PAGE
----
It’s also clear from these verses that false teaching, and false teachers, must be confronted and dealt with directly by church leadership. Paul says; “charge certain persons not to teach any different doctrine.” Paul also emphasises this point to Titus in Titus 1:9. Speaking of the role of an overseer he says; “He must hold firm to the trustworthy word as taught, so that he may be able to give instruction in sound doctrine and also rebuke those who contradict it.” This is not an easy thing to do in a generation obsessed with political correctness; nevertheless it is needed at times for the ultimate good of people’s souls. Churches are not to be debating societies where everyone’s views are as valid as everyone else’s. Churches exist primarily to proclaim and live in the truth of the gospel revealed in Scripture. In 1 Timothy 3:15 Paul calls the church “a pillar and buttress of truth”, meaning that in the midst of a world full of false teaching the church’s responsibility is to hold up the truth of Scripture for all to see. And no myths or speculations should be allowed to get it the way...
It’s not only important to confront false teachers and hold up the truth, it’s equally important we do it in the right way. With kindness, teaching, patience and gentleness! In 2 Timothy 2:23-26 Paul says;
“Have nothing to do with foolish, ignorant controversies; you know they breed quarrels. And the Lord’s servant must not be quarrelsome but be kind to everyone, able to teach, patiently enduring evil, correcting his opponent with gentleness. God may perhaps grant them repentance leading to a knowledge of the truth, and they may escape from the snare of the devil, after being captured to do his will.”
Our heart should never be to condemn people with our knowledge of the truth, but to save them from the deception of Satan. These verses teach us that false teachers and those who follow their teaching are prisoners of Satan held captive to do his will. Satan is the source of false teaching and our war is against him and his deception... 2 Corinthians 10:3-5 says; “For though we walk in the flesh, we are not waging war according to the flesh. For the weapons of our warfare are not of the flesh but have divine power to destroy strongholds. We destroy arguments and every lofty opinion raised against the knowledge of God, and take every thought captive.”
At the end of this chapter in verse 18 Paul charges Timothy to “wage the good warfare”. The reason Paul charges Timothy to oppose false teaching is because it robs the gospel of its good news and shipwrecks people’s faith. Only the true gospel can keep people on course in the Christian life, this is Paul’s concern!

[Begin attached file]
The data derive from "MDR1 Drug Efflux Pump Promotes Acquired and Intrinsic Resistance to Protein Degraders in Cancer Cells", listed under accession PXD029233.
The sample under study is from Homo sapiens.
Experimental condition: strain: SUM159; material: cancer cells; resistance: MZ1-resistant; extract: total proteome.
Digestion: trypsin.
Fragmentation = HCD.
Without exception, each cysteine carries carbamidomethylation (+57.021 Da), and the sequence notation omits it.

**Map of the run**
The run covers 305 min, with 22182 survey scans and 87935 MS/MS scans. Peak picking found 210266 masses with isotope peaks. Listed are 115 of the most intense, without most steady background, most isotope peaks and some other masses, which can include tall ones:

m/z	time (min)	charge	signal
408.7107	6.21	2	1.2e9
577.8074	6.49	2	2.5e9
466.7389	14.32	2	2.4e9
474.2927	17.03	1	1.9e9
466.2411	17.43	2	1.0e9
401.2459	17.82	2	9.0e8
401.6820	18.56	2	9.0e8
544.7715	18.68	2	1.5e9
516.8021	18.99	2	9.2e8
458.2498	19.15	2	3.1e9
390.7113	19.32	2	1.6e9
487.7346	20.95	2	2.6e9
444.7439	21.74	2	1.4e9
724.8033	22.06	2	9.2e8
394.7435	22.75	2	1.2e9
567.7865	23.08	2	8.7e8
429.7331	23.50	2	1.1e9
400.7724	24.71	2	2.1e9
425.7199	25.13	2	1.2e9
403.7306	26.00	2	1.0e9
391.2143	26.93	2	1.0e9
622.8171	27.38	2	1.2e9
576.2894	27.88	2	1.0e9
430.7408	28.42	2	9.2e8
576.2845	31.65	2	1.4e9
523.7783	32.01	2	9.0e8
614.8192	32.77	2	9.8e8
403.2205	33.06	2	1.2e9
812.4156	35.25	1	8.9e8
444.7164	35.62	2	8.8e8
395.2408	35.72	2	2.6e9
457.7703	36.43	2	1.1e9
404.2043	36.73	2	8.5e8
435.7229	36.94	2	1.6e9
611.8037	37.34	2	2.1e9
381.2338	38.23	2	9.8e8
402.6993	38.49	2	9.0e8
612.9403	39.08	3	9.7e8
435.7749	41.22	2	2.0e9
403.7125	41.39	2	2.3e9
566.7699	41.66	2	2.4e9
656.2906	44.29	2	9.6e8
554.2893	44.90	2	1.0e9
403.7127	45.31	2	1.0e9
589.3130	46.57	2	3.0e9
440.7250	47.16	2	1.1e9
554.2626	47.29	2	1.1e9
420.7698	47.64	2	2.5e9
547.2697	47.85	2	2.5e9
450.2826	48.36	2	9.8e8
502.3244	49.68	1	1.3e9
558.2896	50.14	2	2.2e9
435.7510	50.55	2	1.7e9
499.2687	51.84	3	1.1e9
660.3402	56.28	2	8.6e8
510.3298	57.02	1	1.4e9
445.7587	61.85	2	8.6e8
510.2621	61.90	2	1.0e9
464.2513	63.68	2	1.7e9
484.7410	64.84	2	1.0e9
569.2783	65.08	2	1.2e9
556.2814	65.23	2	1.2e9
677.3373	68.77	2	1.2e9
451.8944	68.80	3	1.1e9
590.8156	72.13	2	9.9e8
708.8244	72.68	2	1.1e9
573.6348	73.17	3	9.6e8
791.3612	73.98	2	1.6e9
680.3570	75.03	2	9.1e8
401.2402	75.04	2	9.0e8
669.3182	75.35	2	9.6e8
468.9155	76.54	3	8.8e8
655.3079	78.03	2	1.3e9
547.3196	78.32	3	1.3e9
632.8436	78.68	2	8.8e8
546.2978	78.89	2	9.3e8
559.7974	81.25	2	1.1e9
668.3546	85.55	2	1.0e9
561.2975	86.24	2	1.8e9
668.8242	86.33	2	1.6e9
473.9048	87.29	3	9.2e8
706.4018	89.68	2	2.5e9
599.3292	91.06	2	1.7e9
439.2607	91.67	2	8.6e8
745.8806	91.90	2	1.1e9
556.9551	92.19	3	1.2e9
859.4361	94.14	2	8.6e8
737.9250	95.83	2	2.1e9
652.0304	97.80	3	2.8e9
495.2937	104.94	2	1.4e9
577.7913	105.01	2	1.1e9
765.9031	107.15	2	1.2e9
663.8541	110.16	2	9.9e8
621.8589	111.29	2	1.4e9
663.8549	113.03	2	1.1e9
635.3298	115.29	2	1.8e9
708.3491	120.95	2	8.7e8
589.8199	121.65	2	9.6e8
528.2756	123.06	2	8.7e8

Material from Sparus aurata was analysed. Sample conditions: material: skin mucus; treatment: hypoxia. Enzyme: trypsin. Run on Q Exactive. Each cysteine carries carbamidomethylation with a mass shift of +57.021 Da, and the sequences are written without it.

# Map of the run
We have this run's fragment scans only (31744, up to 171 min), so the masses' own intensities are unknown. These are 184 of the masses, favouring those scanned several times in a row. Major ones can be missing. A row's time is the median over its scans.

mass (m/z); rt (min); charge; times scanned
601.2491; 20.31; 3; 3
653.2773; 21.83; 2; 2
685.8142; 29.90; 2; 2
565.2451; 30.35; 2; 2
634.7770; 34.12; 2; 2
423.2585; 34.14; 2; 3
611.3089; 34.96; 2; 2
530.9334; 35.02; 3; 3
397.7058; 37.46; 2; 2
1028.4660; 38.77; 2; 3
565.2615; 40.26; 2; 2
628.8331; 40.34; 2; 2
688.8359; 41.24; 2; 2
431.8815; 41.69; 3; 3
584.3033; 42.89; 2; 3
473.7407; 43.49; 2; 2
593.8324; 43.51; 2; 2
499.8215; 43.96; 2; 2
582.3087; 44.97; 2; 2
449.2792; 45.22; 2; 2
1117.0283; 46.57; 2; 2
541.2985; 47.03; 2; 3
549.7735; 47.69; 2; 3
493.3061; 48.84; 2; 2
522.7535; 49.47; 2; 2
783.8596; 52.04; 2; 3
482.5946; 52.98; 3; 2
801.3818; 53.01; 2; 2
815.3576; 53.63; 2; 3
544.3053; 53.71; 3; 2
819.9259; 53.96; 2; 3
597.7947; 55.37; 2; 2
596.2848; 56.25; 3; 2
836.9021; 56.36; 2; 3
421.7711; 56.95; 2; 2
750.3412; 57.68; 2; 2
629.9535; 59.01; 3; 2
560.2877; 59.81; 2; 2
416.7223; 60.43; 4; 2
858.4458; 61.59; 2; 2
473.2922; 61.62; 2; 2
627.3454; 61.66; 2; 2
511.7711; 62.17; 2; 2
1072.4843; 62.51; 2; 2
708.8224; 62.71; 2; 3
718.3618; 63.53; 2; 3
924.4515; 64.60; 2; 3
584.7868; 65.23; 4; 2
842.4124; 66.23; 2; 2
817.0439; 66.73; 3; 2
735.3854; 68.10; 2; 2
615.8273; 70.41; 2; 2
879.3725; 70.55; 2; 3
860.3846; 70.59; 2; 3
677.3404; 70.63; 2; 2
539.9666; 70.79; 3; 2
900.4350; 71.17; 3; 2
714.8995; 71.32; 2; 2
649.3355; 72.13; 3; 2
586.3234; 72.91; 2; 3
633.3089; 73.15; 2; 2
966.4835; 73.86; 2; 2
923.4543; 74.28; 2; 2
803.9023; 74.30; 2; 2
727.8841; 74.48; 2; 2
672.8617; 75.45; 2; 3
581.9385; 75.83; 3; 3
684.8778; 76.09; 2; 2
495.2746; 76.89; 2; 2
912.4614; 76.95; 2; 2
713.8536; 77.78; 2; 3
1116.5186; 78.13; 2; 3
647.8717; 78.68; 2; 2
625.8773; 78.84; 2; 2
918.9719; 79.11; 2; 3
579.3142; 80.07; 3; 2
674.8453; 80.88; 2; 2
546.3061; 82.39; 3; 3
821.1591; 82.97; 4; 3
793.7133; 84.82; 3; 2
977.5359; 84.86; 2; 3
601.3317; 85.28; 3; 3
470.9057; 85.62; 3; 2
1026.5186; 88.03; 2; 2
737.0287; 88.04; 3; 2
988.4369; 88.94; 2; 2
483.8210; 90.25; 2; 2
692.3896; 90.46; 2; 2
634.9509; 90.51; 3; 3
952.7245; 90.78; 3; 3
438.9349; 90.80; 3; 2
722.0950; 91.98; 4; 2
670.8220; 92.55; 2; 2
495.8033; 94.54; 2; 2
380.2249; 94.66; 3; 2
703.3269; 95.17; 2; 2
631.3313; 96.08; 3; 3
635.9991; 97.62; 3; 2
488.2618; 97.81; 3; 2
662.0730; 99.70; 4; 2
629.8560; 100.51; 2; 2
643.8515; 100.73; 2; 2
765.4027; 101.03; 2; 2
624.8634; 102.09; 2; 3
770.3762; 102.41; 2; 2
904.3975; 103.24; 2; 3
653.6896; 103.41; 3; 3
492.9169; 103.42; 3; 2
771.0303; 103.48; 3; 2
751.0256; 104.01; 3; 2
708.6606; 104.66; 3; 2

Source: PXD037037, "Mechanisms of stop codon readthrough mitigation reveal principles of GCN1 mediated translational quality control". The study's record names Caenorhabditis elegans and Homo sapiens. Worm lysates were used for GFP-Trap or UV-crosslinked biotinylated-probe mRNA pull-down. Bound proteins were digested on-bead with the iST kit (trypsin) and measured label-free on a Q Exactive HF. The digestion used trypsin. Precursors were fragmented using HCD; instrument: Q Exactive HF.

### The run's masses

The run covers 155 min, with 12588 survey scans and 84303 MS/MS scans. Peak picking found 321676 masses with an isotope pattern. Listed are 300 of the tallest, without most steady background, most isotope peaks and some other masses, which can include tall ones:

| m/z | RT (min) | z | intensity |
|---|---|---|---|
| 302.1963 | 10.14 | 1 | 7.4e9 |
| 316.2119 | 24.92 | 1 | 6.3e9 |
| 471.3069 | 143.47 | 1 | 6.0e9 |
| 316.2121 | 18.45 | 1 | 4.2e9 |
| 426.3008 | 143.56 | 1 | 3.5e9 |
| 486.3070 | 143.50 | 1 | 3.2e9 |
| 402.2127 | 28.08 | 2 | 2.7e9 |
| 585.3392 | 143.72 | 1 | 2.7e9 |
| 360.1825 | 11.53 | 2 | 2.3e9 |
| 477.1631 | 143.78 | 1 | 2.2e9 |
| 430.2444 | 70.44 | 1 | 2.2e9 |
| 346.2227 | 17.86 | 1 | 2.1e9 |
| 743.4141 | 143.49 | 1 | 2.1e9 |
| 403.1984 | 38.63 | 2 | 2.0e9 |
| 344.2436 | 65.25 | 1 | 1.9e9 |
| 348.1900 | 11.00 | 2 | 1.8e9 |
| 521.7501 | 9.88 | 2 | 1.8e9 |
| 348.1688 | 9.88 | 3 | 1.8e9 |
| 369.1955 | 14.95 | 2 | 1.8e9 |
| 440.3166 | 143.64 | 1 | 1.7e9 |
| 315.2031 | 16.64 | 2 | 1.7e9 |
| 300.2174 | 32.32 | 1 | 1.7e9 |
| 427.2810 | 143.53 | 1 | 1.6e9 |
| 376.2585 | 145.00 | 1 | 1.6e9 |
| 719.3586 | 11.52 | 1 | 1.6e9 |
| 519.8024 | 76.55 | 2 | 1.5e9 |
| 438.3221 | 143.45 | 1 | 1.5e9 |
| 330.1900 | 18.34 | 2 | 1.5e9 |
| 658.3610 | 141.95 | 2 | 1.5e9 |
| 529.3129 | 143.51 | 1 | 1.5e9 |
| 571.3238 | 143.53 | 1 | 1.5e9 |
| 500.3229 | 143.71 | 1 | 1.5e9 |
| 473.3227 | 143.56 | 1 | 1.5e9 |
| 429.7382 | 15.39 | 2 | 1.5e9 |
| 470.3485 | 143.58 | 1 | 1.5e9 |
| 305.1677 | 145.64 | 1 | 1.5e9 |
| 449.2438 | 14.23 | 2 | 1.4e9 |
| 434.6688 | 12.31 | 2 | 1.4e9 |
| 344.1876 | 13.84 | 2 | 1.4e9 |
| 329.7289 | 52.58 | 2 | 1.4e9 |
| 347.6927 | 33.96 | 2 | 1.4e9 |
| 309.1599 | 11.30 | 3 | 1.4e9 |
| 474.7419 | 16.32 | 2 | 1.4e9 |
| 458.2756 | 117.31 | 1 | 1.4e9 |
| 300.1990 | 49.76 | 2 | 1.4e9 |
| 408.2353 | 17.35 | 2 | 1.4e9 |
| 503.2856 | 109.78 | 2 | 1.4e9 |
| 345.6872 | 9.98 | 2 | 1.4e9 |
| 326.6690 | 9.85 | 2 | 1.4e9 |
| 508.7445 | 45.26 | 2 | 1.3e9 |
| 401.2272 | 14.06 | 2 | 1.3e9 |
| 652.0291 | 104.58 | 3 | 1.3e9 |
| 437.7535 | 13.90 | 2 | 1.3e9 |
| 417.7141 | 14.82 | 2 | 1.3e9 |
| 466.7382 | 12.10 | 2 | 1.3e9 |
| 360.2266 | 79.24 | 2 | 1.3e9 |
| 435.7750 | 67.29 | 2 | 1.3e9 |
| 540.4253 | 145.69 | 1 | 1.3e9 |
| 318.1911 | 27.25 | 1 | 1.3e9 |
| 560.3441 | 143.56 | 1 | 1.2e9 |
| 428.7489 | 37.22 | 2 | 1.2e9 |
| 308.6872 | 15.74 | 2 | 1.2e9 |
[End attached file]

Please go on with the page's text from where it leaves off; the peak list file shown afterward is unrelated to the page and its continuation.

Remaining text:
V5-7 ESV “The aim of our charge is love that issues from a pure heart and a good conscience and a sincere faith.” Certain persons, by swerving from these, have wandered away into vain discussion, desiring to be teachers of the law, without understanding either what they are saying or the things about which they make confident assertions.”
Avoiding False Teaching
1. Pursue healthy doctrine
The best way to avoid false teaching is to pursue healthy teaching. Teaching that is firmly rooted in all God has revealed in Scripture. Paul tells Timothy in chapter 4:6-7; “If you put these things before the brothers, you will be a good servant of Christ Jesus, being trained in the words of the faith and of the good doctrine that you have followed. Have nothing to do with irreverent silly myths. Rather train yourself for godliness.” So following healthy doctrine is very important since it is what produces true godliness in us. So important that Paul says in verse 16 of the same chapter; “Keep a close watch on yourself and on the teaching. Persist in this, for by so doing you will save both yourself and your hearers.”
We live in a time when doctrine in large part is neglected and almost despised. By how some Christians talk they almost make it out to be a bad thing. However the Bible is never negative about the importance of sound doctrine and in fact underlines its vital importance over and over again... Why would any Christian feel at liberty to undermine its importance when Scripture clearly underlines its importance? The only alternative we have to healthy doctrine is false doctrine, and if our doctrine is wrong then the whole foundation of our lives and church is wrong. Pursuing healthy doctrine is vitally important.
2. Avoid fruitless discussion
John Stott points out that “speculation raises doubts, while revelation evokes faith.” Our faith in not in things with no bases or substance, our faith is in what God has revealed in his Word. False teaching tends to promote things that cannot be proved or disproved. Colossians 2:18-19 says; “Let no one disqualify you, insisting on asceticism and worship of angels, going into details about visions, puffed up without reason by his sensuous mind, and not holding fast to the Head, from whom the whole body, nourished and knit together through its joints and ligaments, grows with a growth that is from God.” God wants us to grow up in Christ and discussions based on mere speculation, on genealogies and myths, and that go into details about visions etc do not help that process. In fact Paul makes it clear they can potentially disqualify us from growing up in Christ. Paul brands such vain discussions as useless because they do not help produce the godly life the gospel calls us to.